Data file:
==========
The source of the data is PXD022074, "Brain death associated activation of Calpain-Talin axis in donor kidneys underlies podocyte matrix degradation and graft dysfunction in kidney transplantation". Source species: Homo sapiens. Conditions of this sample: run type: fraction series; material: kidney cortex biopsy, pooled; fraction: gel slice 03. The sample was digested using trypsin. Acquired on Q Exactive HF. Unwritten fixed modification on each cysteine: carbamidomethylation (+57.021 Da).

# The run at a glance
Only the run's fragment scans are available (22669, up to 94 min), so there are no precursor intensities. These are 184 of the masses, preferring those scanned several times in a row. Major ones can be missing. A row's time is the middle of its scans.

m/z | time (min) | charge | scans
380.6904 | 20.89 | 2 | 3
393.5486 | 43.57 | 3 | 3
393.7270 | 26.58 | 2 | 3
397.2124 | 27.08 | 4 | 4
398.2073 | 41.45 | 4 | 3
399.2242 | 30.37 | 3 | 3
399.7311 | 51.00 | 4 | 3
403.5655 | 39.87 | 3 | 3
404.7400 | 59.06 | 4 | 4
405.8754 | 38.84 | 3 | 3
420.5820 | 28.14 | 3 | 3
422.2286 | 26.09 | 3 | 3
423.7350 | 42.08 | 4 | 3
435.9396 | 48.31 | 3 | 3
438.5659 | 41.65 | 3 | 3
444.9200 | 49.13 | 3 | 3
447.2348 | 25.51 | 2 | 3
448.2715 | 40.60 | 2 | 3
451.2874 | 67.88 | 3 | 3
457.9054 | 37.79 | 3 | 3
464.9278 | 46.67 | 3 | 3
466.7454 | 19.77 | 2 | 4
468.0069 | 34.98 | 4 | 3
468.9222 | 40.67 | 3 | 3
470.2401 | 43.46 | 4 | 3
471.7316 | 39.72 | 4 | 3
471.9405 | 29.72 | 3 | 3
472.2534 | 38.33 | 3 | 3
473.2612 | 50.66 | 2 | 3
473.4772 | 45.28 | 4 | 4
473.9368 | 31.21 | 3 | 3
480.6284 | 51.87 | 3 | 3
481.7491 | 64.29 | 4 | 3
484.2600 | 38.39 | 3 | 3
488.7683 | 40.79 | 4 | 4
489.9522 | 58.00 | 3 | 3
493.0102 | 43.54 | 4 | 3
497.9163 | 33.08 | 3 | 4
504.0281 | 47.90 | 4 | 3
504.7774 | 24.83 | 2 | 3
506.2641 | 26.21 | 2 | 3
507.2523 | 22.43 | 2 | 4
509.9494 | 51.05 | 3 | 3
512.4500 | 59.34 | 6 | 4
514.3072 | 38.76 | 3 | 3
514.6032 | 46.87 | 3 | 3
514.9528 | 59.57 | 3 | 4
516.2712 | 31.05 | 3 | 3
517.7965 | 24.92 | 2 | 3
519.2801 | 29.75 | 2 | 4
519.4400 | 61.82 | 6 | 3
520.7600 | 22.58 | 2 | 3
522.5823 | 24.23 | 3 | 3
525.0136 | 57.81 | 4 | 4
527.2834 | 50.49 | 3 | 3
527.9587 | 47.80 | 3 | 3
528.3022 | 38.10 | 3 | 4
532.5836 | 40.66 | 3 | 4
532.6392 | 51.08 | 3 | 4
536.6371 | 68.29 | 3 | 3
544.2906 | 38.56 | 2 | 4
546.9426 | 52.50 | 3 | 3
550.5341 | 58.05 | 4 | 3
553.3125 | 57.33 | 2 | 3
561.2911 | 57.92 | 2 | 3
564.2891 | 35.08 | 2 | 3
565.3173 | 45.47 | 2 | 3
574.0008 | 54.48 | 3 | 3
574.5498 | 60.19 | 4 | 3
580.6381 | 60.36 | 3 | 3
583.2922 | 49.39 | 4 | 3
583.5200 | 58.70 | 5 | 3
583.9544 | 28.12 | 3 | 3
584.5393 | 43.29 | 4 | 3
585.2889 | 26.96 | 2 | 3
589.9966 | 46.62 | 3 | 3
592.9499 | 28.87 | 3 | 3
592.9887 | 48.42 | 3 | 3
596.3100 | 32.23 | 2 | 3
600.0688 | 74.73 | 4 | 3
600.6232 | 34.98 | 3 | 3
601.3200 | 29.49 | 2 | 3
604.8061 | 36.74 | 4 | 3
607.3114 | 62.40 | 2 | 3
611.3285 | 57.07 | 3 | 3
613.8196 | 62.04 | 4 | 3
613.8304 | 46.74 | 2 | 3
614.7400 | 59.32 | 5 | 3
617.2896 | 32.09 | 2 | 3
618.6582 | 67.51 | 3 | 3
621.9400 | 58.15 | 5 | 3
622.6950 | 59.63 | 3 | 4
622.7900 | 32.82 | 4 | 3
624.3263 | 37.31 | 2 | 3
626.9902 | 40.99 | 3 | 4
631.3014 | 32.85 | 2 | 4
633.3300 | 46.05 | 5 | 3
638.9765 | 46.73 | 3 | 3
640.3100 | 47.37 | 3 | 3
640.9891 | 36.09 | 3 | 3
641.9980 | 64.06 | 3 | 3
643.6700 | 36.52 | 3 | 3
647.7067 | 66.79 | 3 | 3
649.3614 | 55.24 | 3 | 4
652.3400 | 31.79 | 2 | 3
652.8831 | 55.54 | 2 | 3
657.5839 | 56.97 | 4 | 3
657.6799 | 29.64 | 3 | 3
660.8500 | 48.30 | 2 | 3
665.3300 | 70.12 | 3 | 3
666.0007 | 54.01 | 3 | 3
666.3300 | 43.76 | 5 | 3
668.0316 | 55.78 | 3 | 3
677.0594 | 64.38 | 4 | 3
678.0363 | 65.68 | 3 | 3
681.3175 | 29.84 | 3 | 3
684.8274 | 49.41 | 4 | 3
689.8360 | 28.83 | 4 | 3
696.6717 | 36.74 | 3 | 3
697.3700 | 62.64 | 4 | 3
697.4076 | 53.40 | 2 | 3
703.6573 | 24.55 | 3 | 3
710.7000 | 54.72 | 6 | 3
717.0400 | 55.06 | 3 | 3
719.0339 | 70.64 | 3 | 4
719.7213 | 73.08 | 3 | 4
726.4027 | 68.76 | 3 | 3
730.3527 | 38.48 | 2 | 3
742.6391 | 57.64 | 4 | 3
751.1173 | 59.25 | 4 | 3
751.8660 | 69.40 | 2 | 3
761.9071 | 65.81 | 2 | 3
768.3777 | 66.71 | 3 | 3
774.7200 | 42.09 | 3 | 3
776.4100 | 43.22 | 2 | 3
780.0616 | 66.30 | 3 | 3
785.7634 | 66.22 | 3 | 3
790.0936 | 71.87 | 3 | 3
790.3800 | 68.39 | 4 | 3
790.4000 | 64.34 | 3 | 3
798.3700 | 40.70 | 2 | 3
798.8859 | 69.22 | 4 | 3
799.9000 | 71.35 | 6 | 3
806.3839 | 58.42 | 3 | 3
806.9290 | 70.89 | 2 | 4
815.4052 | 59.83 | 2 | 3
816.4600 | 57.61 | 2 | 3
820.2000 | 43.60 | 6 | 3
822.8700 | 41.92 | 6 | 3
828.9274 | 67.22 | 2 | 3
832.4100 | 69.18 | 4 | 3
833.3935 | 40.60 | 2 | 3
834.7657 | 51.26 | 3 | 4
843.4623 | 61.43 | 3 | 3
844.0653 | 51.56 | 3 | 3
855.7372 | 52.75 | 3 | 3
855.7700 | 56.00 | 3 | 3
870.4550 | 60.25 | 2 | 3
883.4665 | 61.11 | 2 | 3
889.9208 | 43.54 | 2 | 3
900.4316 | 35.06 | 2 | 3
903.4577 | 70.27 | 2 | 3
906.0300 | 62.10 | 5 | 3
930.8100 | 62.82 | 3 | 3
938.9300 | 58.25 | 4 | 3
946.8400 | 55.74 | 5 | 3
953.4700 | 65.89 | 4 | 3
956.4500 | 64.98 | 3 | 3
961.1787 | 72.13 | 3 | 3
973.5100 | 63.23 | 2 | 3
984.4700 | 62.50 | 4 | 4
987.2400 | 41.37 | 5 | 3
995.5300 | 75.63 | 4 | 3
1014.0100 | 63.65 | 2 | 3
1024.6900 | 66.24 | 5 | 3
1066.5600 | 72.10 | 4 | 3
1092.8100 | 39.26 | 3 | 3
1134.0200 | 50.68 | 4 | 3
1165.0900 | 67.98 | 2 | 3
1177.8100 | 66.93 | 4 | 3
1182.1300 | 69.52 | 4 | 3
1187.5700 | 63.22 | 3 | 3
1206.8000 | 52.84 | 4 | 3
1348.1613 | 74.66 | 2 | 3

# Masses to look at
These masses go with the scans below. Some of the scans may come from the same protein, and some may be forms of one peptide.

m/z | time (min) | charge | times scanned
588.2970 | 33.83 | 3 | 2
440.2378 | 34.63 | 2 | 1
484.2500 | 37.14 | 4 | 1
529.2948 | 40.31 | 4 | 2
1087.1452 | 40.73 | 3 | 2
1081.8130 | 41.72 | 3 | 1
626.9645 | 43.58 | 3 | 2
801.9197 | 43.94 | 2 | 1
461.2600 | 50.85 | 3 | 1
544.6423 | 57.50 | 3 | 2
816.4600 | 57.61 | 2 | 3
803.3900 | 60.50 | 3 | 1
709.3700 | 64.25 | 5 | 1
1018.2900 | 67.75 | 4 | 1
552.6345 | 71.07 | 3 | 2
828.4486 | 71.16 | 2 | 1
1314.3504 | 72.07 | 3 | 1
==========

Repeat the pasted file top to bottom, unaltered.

The source of the data is PXD022074, "Brain death associated activation of Calpain-Talin axis in donor kidneys underlies podocyte matrix degradation and graft dysfunction in kidney transplantation". Source species: Homo sapiens. Conditions of this sample: run type: fraction series; material: kidney cortex biopsy, pooled; fraction: gel slice 03. The sample was digested using trypsin. Acquired on Q Exactive HF. Unwritten fixed modification on each cysteine: carbamidomethylation (+57.021 Da).

# The run at a glance
Only the run's fragment scans are available (22669, up to 94 min), so there are no precursor intensities. These are 184 of the masses, preferring those scanned several times in a row. Major ones can be missing. A row's time is the middle of its scans.

m/z | time (min) | charge | scans
380.6904 | 20.89 | 2 | 3
393.5486 | 43.57 | 3 | 3
393.7270 | 26.58 | 2 | 3
397.2124 | 27.08 | 4 | 4
398.2073 | 41.45 | 4 | 3
399.2242 | 30.37 | 3 | 3
399.7311 | 51.00 | 4 | 3
403.5655 | 39.87 | 3 | 3
404.7400 | 59.06 | 4 | 4
405.8754 | 38.84 | 3 | 3
420.5820 | 28.14 | 3 | 3
422.2286 | 26.09 | 3 | 3
423.7350 | 42.08 | 4 | 3
435.9396 | 48.31 | 3 | 3
438.5659 | 41.65 | 3 | 3
444.9200 | 49.13 | 3 | 3
447.2348 | 25.51 | 2 | 3
448.2715 | 40.60 | 2 | 3
451.2874 | 67.88 | 3 | 3
457.9054 | 37.79 | 3 | 3
464.9278 | 46.67 | 3 | 3
466.7454 | 19.77 | 2 | 4
468.0069 | 34.98 | 4 | 3
468.9222 | 40.67 | 3 | 3
470.2401 | 43.46 | 4 | 3
471.7316 | 39.72 | 4 | 3
471.9405 | 29.72 | 3 | 3
472.2534 | 38.33 | 3 | 3
473.2612 | 50.66 | 2 | 3
473.4772 | 45.28 | 4 | 4
473.9368 | 31.21 | 3 | 3
480.6284 | 51.87 | 3 | 3
481.7491 | 64.29 | 4 | 3
484.2600 | 38.39 | 3 | 3
488.7683 | 40.79 | 4 | 4
489.9522 | 58.00 | 3 | 3
493.0102 | 43.54 | 4 | 3
497.9163 | 33.08 | 3 | 4
504.0281 | 47.90 | 4 | 3
504.7774 | 24.83 | 2 | 3
506.2641 | 26.21 | 2 | 3
507.2523 | 22.43 | 2 | 4
509.9494 | 51.05 | 3 | 3
512.4500 | 59.34 | 6 | 4
514.3072 | 38.76 | 3 | 3
514.6032 | 46.87 | 3 | 3
514.9528 | 59.57 | 3 | 4
516.2712 | 31.05 | 3 | 3
517.7965 | 24.92 | 2 | 3
519.2801 | 29.75 | 2 | 4
519.4400 | 61.82 | 6 | 3
520.7600 | 22.58 | 2 | 3
522.5823 | 24.23 | 3 | 3
525.0136 | 57.81 | 4 | 4
527.2834 | 50.49 | 3 | 3
527.9587 | 47.80 | 3 | 3
528.3022 | 38.10 | 3 | 4
532.5836 | 40.66 | 3 | 4
532.6392 | 51.08 | 3 | 4
536.6371 | 68.29 | 3 | 3
544.2906 | 38.56 | 2 | 4
546.9426 | 52.50 | 3 | 3
550.5341 | 58.05 | 4 | 3
553.3125 | 57.33 | 2 | 3
561.2911 | 57.92 | 2 | 3
564.2891 | 35.08 | 2 | 3
565.3173 | 45.47 | 2 | 3
574.0008 | 54.48 | 3 | 3
574.5498 | 60.19 | 4 | 3
580.6381 | 60.36 | 3 | 3
583.2922 | 49.39 | 4 | 3
583.5200 | 58.70 | 5 | 3
583.9544 | 28.12 | 3 | 3
584.5393 | 43.29 | 4 | 3
585.2889 | 26.96 | 2 | 3
589.9966 | 46.62 | 3 | 3
592.9499 | 28.87 | 3 | 3
592.9887 | 48.42 | 3 | 3
596.3100 | 32.23 | 2 | 3
600.0688 | 74.73 | 4 | 3
600.6232 | 34.98 | 3 | 3
601.3200 | 29.49 | 2 | 3
604.8061 | 36.74 | 4 | 3
607.3114 | 62.40 | 2 | 3
611.3285 | 57.07 | 3 | 3
613.8196 | 62.04 | 4 | 3
613.8304 | 46.74 | 2 | 3
614.7400 | 59.32 | 5 | 3
617.2896 | 32.09 | 2 | 3
618.6582 | 67.51 | 3 | 3
621.9400 | 58.15 | 5 | 3
622.6950 | 59.63 | 3 | 4
622.7900 | 32.82 | 4 | 3
624.3263 | 37.31 | 2 | 3
626.9902 | 40.99 | 3 | 4
631.3014 | 32.85 | 2 | 4
633.3300 | 46.05 | 5 | 3
638.9765 | 46.73 | 3 | 3
640.3100 | 47.37 | 3 | 3
640.9891 | 36.09 | 3 | 3
641.9980 | 64.06 | 3 | 3
643.6700 | 36.52 | 3 | 3
647.7067 | 66.79 | 3 | 3
649.3614 | 55.24 | 3 | 4
652.3400 | 31.79 | 2 | 3
652.8831 | 55.54 | 2 | 3
657.5839 | 56.97 | 4 | 3
657.6799 | 29.64 | 3 | 3
660.8500 | 48.30 | 2 | 3
665.3300 | 70.12 | 3 | 3
666.0007 | 54.01 | 3 | 3
666.3300 | 43.76 | 5 | 3
668.0316 | 55.78 | 3 | 3
677.0594 | 64.38 | 4 | 3
678.0363 | 65.68 | 3 | 3
681.3175 | 29.84 | 3 | 3
684.8274 | 49.41 | 4 | 3
689.8360 | 28.83 | 4 | 3
696.6717 | 36.74 | 3 | 3
697.3700 | 62.64 | 4 | 3
697.4076 | 53.40 | 2 | 3
703.6573 | 24.55 | 3 | 3
710.7000 | 54.72 | 6 | 3
717.0400 | 55.06 | 3 | 3
719.0339 | 70.64 | 3 | 4
719.7213 | 73.08 | 3 | 4
726.4027 | 68.76 | 3 | 3
730.3527 | 38.48 | 2 | 3
742.6391 | 57.64 | 4 | 3
751.1173 | 59.25 | 4 | 3
751.8660 | 69.40 | 2 | 3
761.9071 | 65.81 | 2 | 3
768.3777 | 66.71 | 3 | 3
774.7200 | 42.09 | 3 | 3
776.4100 | 43.22 | 2 | 3
780.0616 | 66.30 | 3 | 3
785.7634 | 66.22 | 3 | 3
790.0936 | 71.87 | 3 | 3
790.3800 | 68.39 | 4 | 3
790.4000 | 64.34 | 3 | 3
798.3700 | 40.70 | 2 | 3
798.8859 | 69.22 | 4 | 3
799.9000 | 71.35 | 6 | 3
806.3839 | 58.42 | 3 | 3
806.9290 | 70.89 | 2 | 4
815.4052 | 59.83 | 2 | 3
816.4600 | 57.61 | 2 | 3
820.2000 | 43.60 | 6 | 3
822.8700 | 41.92 | 6 | 3
828.9274 | 67.22 | 2 | 3
832.4100 | 69.18 | 4 | 3
833.3935 | 40.60 | 2 | 3
834.7657 | 51.26 | 3 | 4
843.4623 | 61.43 | 3 | 3
844.0653 | 51.56 | 3 | 3
855.7372 | 52.75 | 3 | 3
855.7700 | 56.00 | 3 | 3
870.4550 | 60.25 | 2 | 3
883.4665 | 61.11 | 2 | 3
889.9208 | 43.54 | 2 | 3
900.4316 | 35.06 | 2 | 3
903.4577 | 70.27 | 2 | 3
906.0300 | 62.10 | 5 | 3
930.8100 | 62.82 | 3 | 3
938.9300 | 58.25 | 4 | 3
946.8400 | 55.74 | 5 | 3
953.4700 | 65.89 | 4 | 3
956.4500 | 64.98 | 3 | 3
961.1787 | 72.13 | 3 | 3
973.5100 | 63.23 | 2 | 3
984.4700 | 62.50 | 4 | 4
987.2400 | 41.37 | 5 | 3
995.5300 | 75.63 | 4 | 3
1014.0100 | 63.65 | 2 | 3
1024.6900 | 66.24 | 5 | 3
1066.5600 | 72.10 | 4 | 3
1092.8100 | 39.26 | 3 | 3
1134.0200 | 50.68 | 4 | 3
1165.0900 | 67.98 | 2 | 3
1177.8100 | 66.93 | 4 | 3
1182.1300 | 69.52 | 4 | 3
1187.5700 | 63.22 | 3 | 3
1206.8000 | 52.84 | 4 | 3
1348.1613 | 74.66 | 2 | 3

# Masses to look at
These masses go with the scans below. Some of the scans may come from the same protein, and some may be forms of one peptide.

m/z | time (min) | charge | times scanned
588.2970 | 33.83 | 3 | 2
440.2378 | 34.63 | 2 | 1
484.2500 | 37.14 | 4 | 1
529.2948 | 40.31 | 4 | 2
1087.1452 | 40.73 | 3 | 2
1081.8130 | 41.72 | 3 | 1
626.9645 | 43.58 | 3 | 2
801.9197 | 43.94 | 2 | 1
461.2600 | 50.85 | 3 | 1
544.6423 | 57.50 | 3 | 2
816.4600 | 57.61 | 2 | 3
803.3900 | 60.50 | 3 | 1
709.3700 | 64.25 | 5 | 1
1018.2900 | 67.75 | 4 | 1
552.6345 | 71.07 | 3 | 2
828.4486 | 71.16 | 2 | 1
1314.3504 | 72.07 | 3 | 1